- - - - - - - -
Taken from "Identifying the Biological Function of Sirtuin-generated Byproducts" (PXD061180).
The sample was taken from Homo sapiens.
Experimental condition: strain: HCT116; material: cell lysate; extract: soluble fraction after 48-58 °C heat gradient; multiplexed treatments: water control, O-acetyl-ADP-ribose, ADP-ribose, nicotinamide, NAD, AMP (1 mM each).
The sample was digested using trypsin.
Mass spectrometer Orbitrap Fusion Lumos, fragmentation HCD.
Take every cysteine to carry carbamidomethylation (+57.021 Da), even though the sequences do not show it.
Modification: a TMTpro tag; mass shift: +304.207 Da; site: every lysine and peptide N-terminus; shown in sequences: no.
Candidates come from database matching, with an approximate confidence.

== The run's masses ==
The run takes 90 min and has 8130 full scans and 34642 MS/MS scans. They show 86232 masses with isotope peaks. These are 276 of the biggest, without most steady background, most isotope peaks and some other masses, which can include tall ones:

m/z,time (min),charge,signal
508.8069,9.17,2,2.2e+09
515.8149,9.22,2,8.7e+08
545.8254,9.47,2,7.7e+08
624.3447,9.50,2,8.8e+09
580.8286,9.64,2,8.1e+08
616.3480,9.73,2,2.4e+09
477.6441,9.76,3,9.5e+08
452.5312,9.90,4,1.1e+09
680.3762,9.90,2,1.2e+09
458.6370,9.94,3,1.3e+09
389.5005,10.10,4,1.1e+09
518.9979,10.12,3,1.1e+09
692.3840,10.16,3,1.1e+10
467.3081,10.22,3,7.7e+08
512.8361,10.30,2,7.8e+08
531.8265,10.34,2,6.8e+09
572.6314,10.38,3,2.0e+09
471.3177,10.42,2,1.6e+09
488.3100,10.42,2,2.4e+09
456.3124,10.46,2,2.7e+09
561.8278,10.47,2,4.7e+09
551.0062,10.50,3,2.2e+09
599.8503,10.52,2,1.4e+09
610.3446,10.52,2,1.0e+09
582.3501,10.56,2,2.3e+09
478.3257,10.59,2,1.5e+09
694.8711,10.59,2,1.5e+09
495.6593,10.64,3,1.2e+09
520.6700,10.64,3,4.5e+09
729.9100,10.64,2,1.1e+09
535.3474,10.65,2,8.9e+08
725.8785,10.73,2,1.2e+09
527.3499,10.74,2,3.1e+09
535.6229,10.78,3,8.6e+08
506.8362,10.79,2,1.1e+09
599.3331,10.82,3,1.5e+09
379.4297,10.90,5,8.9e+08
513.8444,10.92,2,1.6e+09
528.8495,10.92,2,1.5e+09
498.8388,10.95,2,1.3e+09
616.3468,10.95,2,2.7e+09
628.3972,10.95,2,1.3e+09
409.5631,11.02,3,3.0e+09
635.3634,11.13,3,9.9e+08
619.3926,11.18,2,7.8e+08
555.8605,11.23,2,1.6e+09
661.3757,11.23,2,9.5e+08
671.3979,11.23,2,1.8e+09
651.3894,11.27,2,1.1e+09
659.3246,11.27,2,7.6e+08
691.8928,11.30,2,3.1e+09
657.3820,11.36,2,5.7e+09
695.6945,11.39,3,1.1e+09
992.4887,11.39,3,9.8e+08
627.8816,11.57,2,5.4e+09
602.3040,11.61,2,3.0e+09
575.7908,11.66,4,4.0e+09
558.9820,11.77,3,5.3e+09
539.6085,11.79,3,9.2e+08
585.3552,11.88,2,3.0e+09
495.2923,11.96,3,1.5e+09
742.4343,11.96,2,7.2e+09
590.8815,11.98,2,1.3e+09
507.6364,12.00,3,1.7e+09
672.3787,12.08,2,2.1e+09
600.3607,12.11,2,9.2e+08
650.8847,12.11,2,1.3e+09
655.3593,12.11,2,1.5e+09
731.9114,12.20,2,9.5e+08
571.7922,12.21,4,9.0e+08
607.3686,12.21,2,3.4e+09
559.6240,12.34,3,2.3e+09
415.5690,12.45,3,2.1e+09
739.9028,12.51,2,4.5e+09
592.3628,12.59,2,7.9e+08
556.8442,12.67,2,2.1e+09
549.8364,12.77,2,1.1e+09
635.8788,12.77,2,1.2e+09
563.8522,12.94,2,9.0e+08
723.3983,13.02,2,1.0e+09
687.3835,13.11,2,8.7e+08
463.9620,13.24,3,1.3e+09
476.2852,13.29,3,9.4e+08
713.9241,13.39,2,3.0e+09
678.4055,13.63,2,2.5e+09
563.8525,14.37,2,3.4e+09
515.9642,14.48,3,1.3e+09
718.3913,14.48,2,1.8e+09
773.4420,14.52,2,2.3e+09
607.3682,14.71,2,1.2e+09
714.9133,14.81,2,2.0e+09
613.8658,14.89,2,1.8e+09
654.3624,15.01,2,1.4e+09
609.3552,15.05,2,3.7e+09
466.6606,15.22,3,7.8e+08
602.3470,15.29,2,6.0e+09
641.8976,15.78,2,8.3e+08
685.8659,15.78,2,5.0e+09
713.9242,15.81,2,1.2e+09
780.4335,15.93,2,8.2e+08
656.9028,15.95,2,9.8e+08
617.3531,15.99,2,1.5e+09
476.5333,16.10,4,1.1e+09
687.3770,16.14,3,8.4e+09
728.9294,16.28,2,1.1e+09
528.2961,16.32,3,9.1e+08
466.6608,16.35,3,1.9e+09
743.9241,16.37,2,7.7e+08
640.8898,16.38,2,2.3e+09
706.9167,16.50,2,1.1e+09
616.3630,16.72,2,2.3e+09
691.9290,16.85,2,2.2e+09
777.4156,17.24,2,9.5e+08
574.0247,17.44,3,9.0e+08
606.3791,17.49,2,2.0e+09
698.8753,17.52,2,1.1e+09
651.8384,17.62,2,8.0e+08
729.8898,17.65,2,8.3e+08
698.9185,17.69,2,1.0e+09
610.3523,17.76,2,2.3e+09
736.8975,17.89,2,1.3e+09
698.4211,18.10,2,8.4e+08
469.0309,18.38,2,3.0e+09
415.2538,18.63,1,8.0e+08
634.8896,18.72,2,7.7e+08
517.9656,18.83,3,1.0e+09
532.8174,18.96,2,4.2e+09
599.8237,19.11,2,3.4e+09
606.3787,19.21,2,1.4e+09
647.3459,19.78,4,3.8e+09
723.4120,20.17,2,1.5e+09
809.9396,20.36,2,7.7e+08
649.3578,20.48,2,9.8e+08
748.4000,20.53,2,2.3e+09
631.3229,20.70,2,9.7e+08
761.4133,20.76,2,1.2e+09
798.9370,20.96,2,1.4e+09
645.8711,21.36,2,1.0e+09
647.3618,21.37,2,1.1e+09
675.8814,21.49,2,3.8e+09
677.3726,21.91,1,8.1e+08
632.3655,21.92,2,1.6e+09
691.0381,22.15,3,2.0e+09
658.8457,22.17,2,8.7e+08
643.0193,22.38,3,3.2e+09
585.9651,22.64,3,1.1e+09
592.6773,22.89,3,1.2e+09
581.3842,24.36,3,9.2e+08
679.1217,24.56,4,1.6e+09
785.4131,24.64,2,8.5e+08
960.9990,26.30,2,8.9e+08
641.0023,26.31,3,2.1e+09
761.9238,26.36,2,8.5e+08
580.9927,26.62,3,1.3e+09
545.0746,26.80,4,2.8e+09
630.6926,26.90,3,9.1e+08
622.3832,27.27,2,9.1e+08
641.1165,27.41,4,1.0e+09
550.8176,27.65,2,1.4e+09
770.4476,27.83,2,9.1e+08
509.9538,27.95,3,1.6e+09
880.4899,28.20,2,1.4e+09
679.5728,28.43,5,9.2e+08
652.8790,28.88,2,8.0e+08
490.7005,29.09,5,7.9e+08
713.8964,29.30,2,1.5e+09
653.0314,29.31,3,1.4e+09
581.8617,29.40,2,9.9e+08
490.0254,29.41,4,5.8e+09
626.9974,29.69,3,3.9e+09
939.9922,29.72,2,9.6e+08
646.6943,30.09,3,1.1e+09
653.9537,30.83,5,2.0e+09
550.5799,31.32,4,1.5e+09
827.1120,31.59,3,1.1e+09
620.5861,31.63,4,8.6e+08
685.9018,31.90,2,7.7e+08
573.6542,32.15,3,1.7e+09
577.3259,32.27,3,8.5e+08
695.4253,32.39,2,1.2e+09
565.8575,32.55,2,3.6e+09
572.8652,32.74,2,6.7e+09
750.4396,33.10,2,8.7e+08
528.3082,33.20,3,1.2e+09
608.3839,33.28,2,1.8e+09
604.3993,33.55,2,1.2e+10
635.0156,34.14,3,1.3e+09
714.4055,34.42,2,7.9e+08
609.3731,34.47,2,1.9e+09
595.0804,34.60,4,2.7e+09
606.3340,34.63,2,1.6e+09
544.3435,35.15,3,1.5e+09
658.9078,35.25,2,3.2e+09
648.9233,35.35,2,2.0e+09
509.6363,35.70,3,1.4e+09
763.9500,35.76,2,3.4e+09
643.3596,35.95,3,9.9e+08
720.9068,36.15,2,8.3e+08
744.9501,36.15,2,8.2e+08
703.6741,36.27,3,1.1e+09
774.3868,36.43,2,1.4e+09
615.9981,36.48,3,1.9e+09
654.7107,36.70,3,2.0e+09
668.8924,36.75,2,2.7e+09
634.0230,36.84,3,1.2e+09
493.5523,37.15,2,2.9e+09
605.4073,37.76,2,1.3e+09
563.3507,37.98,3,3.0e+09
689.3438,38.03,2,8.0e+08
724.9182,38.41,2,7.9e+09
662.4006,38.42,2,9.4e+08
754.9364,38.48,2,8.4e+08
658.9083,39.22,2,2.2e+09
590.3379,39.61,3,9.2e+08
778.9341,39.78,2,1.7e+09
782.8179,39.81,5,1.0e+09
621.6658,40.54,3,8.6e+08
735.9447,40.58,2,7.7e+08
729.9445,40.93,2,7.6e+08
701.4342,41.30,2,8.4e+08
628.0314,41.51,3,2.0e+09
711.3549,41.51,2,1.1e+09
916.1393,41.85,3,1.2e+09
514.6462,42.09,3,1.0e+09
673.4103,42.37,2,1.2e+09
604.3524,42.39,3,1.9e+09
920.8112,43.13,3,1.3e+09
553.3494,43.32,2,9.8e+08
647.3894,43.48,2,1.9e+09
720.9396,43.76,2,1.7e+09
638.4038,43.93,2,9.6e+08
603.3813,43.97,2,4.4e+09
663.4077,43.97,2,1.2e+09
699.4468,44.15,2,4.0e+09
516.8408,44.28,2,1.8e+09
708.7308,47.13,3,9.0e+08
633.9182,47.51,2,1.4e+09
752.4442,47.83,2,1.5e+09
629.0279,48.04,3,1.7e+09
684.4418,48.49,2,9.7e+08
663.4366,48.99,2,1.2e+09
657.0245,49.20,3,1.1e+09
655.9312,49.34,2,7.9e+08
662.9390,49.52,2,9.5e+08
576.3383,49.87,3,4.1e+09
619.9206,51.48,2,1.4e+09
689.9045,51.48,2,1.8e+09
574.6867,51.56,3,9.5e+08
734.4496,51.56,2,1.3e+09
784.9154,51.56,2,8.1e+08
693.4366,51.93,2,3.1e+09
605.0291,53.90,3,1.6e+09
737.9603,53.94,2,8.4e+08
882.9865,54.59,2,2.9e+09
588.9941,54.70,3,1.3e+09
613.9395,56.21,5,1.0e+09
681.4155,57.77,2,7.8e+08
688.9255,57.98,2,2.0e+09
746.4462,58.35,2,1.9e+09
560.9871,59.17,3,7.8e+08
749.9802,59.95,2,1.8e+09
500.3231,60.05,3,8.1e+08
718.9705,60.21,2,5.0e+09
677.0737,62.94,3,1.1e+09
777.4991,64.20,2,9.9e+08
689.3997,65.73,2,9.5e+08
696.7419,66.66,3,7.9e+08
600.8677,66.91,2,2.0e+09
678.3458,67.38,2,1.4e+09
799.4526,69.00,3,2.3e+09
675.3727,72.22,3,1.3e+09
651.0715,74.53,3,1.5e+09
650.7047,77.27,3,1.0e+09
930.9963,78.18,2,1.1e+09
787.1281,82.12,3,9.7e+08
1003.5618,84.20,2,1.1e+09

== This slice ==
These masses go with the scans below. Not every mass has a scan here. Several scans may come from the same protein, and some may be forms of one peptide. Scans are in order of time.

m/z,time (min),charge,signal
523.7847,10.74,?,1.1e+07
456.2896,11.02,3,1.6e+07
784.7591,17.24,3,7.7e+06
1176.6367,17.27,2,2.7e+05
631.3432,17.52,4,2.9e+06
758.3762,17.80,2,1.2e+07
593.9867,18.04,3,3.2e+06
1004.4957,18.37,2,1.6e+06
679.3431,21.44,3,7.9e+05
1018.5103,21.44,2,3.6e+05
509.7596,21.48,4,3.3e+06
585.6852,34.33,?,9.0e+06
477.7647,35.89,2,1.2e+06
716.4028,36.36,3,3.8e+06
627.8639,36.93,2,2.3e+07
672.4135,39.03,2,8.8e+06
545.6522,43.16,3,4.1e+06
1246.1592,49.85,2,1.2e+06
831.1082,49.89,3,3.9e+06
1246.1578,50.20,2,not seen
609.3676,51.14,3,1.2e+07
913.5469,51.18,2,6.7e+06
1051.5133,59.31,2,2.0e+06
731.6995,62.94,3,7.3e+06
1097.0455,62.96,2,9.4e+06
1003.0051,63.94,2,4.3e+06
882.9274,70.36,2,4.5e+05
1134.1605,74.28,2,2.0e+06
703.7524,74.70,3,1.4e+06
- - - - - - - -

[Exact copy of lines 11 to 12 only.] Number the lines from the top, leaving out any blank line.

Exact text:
m/z,time (min),charge,signal
508.8069,9.17,2,2.2e+09